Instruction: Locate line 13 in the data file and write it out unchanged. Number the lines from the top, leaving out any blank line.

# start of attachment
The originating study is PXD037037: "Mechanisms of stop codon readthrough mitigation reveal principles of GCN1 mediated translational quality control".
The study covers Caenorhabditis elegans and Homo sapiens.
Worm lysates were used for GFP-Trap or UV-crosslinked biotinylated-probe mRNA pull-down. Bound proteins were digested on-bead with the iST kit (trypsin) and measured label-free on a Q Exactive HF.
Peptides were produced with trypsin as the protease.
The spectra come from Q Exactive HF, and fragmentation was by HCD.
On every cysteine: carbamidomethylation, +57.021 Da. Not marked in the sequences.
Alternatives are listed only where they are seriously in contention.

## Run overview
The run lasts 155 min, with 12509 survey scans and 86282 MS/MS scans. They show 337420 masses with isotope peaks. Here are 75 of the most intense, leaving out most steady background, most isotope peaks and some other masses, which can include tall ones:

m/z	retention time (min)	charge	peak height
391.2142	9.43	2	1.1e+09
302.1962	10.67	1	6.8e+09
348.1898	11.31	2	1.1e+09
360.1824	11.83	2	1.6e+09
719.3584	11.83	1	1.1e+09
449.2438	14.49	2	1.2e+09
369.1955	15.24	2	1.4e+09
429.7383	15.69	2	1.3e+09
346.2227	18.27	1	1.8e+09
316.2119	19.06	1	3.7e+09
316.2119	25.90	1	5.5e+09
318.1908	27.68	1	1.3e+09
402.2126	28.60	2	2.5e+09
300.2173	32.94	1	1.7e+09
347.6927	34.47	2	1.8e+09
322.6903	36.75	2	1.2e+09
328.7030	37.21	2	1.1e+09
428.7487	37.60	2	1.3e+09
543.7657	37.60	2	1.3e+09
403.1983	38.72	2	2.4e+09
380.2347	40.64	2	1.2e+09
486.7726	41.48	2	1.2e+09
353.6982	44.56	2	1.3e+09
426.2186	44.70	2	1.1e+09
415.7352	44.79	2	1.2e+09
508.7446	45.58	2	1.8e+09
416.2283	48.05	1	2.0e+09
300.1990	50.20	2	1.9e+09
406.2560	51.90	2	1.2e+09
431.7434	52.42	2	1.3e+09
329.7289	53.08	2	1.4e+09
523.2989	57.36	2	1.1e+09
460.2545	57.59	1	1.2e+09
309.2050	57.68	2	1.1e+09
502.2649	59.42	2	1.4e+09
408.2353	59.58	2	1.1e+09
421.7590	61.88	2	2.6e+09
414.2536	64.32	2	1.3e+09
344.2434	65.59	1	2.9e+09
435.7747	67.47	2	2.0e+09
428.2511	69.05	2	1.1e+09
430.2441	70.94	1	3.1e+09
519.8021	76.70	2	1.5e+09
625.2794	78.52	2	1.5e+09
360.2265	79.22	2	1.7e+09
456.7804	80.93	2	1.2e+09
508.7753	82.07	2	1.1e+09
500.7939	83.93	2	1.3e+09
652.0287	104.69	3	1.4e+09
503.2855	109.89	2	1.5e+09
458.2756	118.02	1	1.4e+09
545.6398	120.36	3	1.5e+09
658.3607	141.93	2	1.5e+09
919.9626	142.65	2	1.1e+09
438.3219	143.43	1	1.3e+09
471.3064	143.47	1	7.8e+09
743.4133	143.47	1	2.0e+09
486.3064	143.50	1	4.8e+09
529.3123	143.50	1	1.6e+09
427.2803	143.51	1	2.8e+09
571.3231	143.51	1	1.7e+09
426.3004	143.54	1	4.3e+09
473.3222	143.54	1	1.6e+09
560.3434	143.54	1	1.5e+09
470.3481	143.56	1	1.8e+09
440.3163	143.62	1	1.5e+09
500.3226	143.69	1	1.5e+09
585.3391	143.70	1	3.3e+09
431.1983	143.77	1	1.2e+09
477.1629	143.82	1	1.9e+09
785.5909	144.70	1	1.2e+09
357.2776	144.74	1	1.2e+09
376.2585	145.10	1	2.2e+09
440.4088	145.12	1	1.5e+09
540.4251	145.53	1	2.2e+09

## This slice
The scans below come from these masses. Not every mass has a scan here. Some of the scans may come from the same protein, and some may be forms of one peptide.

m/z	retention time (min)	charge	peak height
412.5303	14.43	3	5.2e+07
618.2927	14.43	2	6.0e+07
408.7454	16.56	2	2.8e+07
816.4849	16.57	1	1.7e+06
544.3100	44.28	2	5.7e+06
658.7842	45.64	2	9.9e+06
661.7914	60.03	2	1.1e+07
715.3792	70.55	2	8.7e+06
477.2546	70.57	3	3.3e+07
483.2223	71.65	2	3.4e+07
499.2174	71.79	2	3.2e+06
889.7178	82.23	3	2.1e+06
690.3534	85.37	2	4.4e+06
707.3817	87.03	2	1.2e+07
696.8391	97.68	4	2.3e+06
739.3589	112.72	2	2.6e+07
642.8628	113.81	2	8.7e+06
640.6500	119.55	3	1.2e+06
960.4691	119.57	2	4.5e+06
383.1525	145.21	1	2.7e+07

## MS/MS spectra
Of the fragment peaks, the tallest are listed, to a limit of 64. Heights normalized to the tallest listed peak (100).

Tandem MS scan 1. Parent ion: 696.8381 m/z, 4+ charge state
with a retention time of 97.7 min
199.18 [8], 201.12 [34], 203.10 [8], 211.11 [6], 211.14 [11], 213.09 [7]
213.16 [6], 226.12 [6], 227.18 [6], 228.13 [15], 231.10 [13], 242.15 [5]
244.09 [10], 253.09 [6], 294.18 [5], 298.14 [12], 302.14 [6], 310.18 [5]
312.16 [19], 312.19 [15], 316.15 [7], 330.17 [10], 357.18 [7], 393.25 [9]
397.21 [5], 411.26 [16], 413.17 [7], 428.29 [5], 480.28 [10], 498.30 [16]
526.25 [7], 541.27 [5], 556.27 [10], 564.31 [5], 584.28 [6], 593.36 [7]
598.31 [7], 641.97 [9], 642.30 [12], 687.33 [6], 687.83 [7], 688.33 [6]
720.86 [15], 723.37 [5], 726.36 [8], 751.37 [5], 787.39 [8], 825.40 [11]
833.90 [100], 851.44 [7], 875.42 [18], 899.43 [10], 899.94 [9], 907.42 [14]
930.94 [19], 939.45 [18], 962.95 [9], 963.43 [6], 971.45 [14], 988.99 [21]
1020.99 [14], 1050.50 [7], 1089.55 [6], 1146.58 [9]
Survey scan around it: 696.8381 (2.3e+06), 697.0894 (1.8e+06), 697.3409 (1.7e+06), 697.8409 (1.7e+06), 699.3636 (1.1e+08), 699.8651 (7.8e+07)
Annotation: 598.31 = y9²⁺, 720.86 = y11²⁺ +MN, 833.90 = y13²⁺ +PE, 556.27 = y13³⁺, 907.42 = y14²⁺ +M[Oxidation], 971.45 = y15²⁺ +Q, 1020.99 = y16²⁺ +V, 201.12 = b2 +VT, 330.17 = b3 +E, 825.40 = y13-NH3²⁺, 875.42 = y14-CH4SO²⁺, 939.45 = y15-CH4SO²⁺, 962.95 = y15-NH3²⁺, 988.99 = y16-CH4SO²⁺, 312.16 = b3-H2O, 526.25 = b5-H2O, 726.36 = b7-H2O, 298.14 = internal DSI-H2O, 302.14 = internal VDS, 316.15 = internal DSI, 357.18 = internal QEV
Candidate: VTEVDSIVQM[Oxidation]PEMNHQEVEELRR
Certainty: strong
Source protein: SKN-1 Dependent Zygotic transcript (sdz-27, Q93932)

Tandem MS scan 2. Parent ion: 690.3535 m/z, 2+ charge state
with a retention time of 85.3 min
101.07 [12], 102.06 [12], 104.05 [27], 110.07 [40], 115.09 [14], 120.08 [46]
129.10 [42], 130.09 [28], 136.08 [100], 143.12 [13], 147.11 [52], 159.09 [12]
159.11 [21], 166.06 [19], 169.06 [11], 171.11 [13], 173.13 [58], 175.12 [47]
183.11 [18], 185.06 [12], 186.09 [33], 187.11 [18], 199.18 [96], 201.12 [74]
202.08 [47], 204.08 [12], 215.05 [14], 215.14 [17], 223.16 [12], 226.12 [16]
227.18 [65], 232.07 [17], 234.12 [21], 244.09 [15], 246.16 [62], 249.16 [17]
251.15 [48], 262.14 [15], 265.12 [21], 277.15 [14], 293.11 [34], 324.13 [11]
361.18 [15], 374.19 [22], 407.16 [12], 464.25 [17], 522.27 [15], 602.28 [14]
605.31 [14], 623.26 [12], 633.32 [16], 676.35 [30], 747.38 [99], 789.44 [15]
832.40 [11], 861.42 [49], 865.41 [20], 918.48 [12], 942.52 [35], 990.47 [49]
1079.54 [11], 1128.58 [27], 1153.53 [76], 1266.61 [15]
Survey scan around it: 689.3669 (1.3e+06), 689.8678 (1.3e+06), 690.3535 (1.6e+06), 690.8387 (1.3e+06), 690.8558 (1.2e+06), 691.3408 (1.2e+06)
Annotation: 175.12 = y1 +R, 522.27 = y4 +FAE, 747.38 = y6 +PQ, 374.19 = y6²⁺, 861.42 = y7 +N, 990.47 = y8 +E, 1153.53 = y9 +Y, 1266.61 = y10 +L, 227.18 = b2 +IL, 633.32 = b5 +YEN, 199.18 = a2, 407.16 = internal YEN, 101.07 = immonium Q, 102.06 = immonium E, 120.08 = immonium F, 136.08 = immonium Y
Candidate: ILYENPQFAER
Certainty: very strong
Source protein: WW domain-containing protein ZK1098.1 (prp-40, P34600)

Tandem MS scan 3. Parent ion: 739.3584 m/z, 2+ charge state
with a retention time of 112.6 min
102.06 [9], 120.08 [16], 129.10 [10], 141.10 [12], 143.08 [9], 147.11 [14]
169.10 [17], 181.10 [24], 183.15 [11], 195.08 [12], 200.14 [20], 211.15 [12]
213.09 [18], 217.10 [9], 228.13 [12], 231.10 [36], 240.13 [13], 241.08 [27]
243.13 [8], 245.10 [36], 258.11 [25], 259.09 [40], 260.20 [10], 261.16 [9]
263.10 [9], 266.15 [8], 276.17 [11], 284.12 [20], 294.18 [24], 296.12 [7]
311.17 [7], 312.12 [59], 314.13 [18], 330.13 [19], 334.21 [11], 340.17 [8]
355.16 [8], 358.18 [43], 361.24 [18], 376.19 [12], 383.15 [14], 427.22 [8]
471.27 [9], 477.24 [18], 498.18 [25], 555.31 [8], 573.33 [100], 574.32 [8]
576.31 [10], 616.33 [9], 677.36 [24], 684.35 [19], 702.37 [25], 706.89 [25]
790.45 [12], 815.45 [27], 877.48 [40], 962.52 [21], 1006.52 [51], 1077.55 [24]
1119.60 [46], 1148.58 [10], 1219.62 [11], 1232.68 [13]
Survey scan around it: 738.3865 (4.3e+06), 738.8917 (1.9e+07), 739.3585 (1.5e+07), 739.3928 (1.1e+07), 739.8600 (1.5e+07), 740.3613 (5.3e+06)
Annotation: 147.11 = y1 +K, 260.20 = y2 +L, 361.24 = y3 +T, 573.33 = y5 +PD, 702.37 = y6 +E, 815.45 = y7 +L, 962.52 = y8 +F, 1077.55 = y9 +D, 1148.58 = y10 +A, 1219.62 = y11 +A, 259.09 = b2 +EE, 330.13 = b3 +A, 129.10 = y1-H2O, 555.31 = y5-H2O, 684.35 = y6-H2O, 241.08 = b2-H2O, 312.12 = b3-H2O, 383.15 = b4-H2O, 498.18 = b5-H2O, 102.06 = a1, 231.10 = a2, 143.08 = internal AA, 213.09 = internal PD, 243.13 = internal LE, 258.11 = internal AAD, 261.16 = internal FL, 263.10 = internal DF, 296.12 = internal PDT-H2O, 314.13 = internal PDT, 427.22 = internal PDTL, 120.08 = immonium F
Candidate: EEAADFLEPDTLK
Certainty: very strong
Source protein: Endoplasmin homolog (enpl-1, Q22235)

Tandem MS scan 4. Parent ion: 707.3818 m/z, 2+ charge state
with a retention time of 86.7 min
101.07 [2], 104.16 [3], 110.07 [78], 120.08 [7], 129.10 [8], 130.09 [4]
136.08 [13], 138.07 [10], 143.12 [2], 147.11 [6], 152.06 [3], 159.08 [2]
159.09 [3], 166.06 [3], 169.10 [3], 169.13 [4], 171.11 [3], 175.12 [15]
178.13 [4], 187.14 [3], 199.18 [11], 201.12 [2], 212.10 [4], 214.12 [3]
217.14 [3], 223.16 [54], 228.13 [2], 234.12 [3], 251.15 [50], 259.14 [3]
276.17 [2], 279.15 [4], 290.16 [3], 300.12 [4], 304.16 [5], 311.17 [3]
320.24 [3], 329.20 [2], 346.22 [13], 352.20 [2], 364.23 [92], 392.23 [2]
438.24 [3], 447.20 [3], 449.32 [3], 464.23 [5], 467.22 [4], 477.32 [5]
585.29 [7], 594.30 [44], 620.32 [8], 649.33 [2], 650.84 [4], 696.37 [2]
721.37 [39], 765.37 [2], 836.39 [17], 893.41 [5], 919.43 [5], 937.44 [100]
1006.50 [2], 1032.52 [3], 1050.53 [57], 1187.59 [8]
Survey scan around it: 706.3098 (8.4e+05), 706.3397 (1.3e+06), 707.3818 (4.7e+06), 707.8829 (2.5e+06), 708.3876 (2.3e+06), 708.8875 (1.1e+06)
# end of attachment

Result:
348.1898	11.31	2	1.1e+09